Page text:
Political rivals complained about the calls on the grounds that political parties – like businesses, and any other organisation – aren’t allowed to make unsolicited automatic marketing calls. The Lib Dems defended themselves by claiming that the calls were for market-research purposes and couldn’t be classified as direct marketing.
But an investigation by the ICO ruled otherwise, and the Lib Dems were issued with an enforcement notice to stop the use of these calls.
A message from Sean Connery
The Liberal Democrats weren’t the first party warned for using voice messages. In 2005, the Scottish National Party (SNP) used a message featuring a recording of actor Sean Connery, a prominent supporter, to contact 250,000 people. They too received a warning from the ICO. The SNP case illustrates the importance and difficulty of the requirement to obtain consent. Although the Information Commissioner made clear he had no reason to believe the SNP didn’t have consent of those who were called, political rivals expressed doubt over the legality of the messaging tactic.
The Ugly – direct marketing
A lot of companies still use unsolicited automated outbound marketing calls, despite the regulations. From 1 April 2009 to 31 December 2010, the ICO received 2,586 complaints about automated calls. According to telecoms campaigner David Hickson, such automated messages are now believed to be a bigger problem than silent calls.
“I personally get about 2-3 of this type of call each week,” said Hickson. “Often they are things like debt advice, or advice on making a will, or offering help with your computer.”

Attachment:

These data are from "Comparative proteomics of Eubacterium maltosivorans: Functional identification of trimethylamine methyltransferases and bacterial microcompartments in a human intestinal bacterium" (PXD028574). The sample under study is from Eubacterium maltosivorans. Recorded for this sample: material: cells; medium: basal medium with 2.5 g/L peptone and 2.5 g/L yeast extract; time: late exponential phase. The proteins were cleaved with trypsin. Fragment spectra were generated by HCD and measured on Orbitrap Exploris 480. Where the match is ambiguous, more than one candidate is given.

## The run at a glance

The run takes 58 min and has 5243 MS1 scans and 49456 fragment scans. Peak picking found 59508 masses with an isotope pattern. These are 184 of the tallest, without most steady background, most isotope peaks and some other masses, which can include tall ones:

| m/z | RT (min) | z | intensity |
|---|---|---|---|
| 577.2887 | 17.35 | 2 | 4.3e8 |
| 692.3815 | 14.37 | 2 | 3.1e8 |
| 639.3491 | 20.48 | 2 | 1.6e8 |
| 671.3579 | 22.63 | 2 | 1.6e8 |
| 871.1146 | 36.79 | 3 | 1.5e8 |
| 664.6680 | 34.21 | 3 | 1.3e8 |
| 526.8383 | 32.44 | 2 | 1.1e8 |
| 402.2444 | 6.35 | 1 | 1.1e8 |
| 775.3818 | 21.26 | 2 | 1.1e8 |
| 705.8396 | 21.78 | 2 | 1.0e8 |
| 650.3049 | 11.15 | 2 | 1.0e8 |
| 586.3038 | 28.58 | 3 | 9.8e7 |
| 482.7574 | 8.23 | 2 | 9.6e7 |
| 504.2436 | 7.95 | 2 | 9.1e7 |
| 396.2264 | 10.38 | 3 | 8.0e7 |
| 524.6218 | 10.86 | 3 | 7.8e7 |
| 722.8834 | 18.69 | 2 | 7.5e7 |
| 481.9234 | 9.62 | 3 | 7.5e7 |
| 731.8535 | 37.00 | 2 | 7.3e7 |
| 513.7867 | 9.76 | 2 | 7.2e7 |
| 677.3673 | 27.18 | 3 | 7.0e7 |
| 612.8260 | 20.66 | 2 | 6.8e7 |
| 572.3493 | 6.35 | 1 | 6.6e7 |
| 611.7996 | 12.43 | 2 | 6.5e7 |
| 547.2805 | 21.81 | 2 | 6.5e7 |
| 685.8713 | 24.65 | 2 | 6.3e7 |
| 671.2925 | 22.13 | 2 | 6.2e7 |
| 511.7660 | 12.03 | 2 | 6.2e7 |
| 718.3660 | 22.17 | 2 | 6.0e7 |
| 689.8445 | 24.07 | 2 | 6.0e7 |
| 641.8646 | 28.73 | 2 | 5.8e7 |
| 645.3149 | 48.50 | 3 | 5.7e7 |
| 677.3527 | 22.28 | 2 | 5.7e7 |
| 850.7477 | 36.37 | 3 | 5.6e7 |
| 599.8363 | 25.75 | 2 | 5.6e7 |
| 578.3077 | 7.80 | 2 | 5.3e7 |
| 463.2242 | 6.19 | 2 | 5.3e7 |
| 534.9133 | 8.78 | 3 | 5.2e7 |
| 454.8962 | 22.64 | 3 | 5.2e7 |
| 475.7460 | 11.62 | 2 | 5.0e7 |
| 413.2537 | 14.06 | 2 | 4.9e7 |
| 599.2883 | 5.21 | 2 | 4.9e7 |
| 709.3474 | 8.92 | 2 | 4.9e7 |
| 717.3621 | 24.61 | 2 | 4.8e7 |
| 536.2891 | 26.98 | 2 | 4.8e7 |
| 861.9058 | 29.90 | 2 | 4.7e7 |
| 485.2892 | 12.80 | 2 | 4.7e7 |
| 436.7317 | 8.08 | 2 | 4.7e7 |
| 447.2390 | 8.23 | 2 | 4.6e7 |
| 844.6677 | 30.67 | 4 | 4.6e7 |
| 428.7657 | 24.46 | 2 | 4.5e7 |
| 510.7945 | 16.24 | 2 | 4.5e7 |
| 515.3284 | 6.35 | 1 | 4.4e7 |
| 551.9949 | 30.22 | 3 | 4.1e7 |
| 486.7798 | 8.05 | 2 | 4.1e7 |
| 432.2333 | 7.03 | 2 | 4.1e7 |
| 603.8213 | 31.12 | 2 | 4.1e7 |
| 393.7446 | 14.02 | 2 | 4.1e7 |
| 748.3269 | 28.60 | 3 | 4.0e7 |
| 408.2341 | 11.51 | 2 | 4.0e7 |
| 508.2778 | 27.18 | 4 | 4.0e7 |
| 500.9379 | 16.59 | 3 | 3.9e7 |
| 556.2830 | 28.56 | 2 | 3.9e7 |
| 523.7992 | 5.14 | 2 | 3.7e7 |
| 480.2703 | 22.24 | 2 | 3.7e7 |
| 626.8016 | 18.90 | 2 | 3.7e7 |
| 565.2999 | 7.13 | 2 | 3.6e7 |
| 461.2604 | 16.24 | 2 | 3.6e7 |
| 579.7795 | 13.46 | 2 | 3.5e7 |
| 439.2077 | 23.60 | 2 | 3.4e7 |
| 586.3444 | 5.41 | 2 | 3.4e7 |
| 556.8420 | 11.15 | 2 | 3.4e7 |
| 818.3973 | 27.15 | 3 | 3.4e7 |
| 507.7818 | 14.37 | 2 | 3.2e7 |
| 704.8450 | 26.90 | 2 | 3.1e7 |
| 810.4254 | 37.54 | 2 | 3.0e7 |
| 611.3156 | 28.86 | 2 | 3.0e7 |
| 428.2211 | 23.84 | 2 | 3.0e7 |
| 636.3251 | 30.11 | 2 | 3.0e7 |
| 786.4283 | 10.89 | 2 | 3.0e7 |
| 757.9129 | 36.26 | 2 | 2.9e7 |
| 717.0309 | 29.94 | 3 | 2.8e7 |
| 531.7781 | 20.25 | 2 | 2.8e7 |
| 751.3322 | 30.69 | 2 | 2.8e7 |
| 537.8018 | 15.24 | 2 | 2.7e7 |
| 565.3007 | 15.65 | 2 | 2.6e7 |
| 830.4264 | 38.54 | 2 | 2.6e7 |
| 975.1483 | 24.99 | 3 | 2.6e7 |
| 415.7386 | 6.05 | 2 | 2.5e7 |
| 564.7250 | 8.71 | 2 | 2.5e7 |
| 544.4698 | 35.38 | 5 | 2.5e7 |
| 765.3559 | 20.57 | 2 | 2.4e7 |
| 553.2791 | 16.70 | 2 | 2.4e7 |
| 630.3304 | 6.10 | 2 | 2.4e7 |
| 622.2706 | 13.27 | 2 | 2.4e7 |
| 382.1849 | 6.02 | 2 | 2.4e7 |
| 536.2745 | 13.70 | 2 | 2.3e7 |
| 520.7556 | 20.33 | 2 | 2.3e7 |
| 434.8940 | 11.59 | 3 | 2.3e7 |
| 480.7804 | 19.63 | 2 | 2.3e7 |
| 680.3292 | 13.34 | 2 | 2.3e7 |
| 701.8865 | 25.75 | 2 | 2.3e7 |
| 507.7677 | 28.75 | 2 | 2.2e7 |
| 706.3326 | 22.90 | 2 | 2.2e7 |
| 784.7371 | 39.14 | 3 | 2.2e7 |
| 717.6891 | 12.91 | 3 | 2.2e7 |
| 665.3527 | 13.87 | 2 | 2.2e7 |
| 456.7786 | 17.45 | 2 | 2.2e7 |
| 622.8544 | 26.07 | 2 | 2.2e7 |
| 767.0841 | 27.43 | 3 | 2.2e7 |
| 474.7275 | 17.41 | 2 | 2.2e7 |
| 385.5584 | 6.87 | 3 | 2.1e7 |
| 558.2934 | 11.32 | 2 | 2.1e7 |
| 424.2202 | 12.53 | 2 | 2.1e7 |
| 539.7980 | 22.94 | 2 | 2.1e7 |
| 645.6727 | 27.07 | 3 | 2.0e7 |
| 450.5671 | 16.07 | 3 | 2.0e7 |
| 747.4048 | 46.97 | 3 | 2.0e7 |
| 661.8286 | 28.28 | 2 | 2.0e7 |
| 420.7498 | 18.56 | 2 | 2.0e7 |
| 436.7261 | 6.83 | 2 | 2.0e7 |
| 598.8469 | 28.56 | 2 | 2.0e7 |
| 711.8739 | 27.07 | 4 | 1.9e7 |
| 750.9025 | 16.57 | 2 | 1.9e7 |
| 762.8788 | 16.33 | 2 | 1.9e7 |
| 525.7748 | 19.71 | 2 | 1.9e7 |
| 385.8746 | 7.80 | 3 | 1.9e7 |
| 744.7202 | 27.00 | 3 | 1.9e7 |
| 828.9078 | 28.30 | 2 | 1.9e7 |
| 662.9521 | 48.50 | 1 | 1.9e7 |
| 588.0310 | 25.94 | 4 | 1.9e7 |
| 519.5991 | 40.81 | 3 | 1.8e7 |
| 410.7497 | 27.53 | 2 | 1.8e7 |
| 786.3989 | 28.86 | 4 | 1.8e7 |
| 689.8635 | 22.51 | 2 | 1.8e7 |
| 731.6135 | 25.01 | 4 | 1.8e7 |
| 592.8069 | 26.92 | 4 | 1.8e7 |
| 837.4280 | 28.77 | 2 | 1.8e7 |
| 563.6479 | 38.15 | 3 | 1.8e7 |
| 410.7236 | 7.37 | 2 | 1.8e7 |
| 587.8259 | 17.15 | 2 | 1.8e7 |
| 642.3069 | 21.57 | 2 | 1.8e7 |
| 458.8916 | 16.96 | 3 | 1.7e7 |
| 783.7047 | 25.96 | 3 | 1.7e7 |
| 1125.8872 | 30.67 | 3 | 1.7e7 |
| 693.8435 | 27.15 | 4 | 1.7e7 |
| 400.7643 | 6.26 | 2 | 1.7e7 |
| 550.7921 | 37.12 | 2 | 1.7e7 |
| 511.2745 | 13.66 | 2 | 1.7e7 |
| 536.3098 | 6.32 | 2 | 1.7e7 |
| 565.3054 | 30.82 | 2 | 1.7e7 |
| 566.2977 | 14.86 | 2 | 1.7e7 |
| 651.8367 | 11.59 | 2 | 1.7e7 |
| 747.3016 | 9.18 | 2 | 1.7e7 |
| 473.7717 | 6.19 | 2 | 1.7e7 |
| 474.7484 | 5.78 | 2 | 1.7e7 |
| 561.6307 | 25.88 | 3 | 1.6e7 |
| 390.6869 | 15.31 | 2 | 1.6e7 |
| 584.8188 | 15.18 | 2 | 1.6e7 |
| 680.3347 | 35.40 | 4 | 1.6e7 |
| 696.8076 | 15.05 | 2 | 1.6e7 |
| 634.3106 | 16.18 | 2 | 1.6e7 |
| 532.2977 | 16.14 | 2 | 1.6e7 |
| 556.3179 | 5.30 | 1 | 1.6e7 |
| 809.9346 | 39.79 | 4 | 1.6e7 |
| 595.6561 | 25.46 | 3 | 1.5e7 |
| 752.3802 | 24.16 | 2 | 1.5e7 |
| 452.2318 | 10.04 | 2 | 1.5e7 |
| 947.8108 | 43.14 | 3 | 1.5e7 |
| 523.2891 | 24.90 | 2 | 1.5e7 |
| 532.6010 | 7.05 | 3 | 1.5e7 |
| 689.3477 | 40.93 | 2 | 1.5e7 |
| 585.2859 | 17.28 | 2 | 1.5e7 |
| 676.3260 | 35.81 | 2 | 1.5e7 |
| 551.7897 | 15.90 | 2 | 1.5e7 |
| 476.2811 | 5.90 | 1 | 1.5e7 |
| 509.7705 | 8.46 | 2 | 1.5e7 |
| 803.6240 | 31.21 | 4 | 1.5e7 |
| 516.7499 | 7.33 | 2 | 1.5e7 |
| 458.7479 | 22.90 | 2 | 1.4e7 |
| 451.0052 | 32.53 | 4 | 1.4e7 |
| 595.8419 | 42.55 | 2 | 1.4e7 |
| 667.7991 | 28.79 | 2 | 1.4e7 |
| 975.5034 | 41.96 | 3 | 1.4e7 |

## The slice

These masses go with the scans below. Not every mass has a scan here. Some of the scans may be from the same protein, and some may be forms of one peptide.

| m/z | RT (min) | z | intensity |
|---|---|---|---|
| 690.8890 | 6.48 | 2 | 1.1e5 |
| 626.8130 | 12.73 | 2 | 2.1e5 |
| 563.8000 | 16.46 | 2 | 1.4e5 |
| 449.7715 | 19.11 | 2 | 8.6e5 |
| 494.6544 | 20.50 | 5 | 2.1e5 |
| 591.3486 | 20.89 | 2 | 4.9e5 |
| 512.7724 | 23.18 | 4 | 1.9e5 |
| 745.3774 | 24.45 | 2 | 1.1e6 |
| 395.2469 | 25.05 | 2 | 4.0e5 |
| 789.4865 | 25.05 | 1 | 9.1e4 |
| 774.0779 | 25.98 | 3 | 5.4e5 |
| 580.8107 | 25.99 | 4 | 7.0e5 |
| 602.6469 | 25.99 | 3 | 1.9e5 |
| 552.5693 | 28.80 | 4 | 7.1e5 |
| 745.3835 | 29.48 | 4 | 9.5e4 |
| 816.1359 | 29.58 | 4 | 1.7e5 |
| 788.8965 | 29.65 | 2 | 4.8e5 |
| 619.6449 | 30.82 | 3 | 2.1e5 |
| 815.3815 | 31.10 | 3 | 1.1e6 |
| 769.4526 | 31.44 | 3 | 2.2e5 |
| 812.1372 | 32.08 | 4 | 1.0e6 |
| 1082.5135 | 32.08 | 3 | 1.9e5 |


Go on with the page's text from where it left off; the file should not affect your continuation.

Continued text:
For recorded message calls to be legal, the receiving party must have given explicit consent to allow the company to contact them in such a way.
Such calls are often considered a nuisance by the public. Quite apart from alienating potential customers, they may also be in breach of the current regulations.
Hickson believes the solution is to do one of two things.
Change the regulations
Firstly, the government could change the regulations, which have scope to be relaxed. This could allow organisations to make automated outbound message calls provided the opportunity to speak to an agent was offered. Obviously, a condition of this would be that agents need to be on hand to take any calls that were put through in this way.
The other option is for the Information Commissioner’s Office to take action. But this could be difficult.
“I have had chats with the people at the ICO, and they’ve said it’s very difficult because of the sort of evidence they have to obtain,” said Hickson.
“They could find out who’s doing it, and let them know that this is not on. I can’t see – from a call centre point of view – that this is a legitimate marketing technique.”
Part of the problem, in Hickson’s view, is that companies using such messages believe they are allowed to do so provided they simply exclude phone numbers of people who have listed with the Telephone Preference Service. In essence, they are assuming consent when they need explicit consent.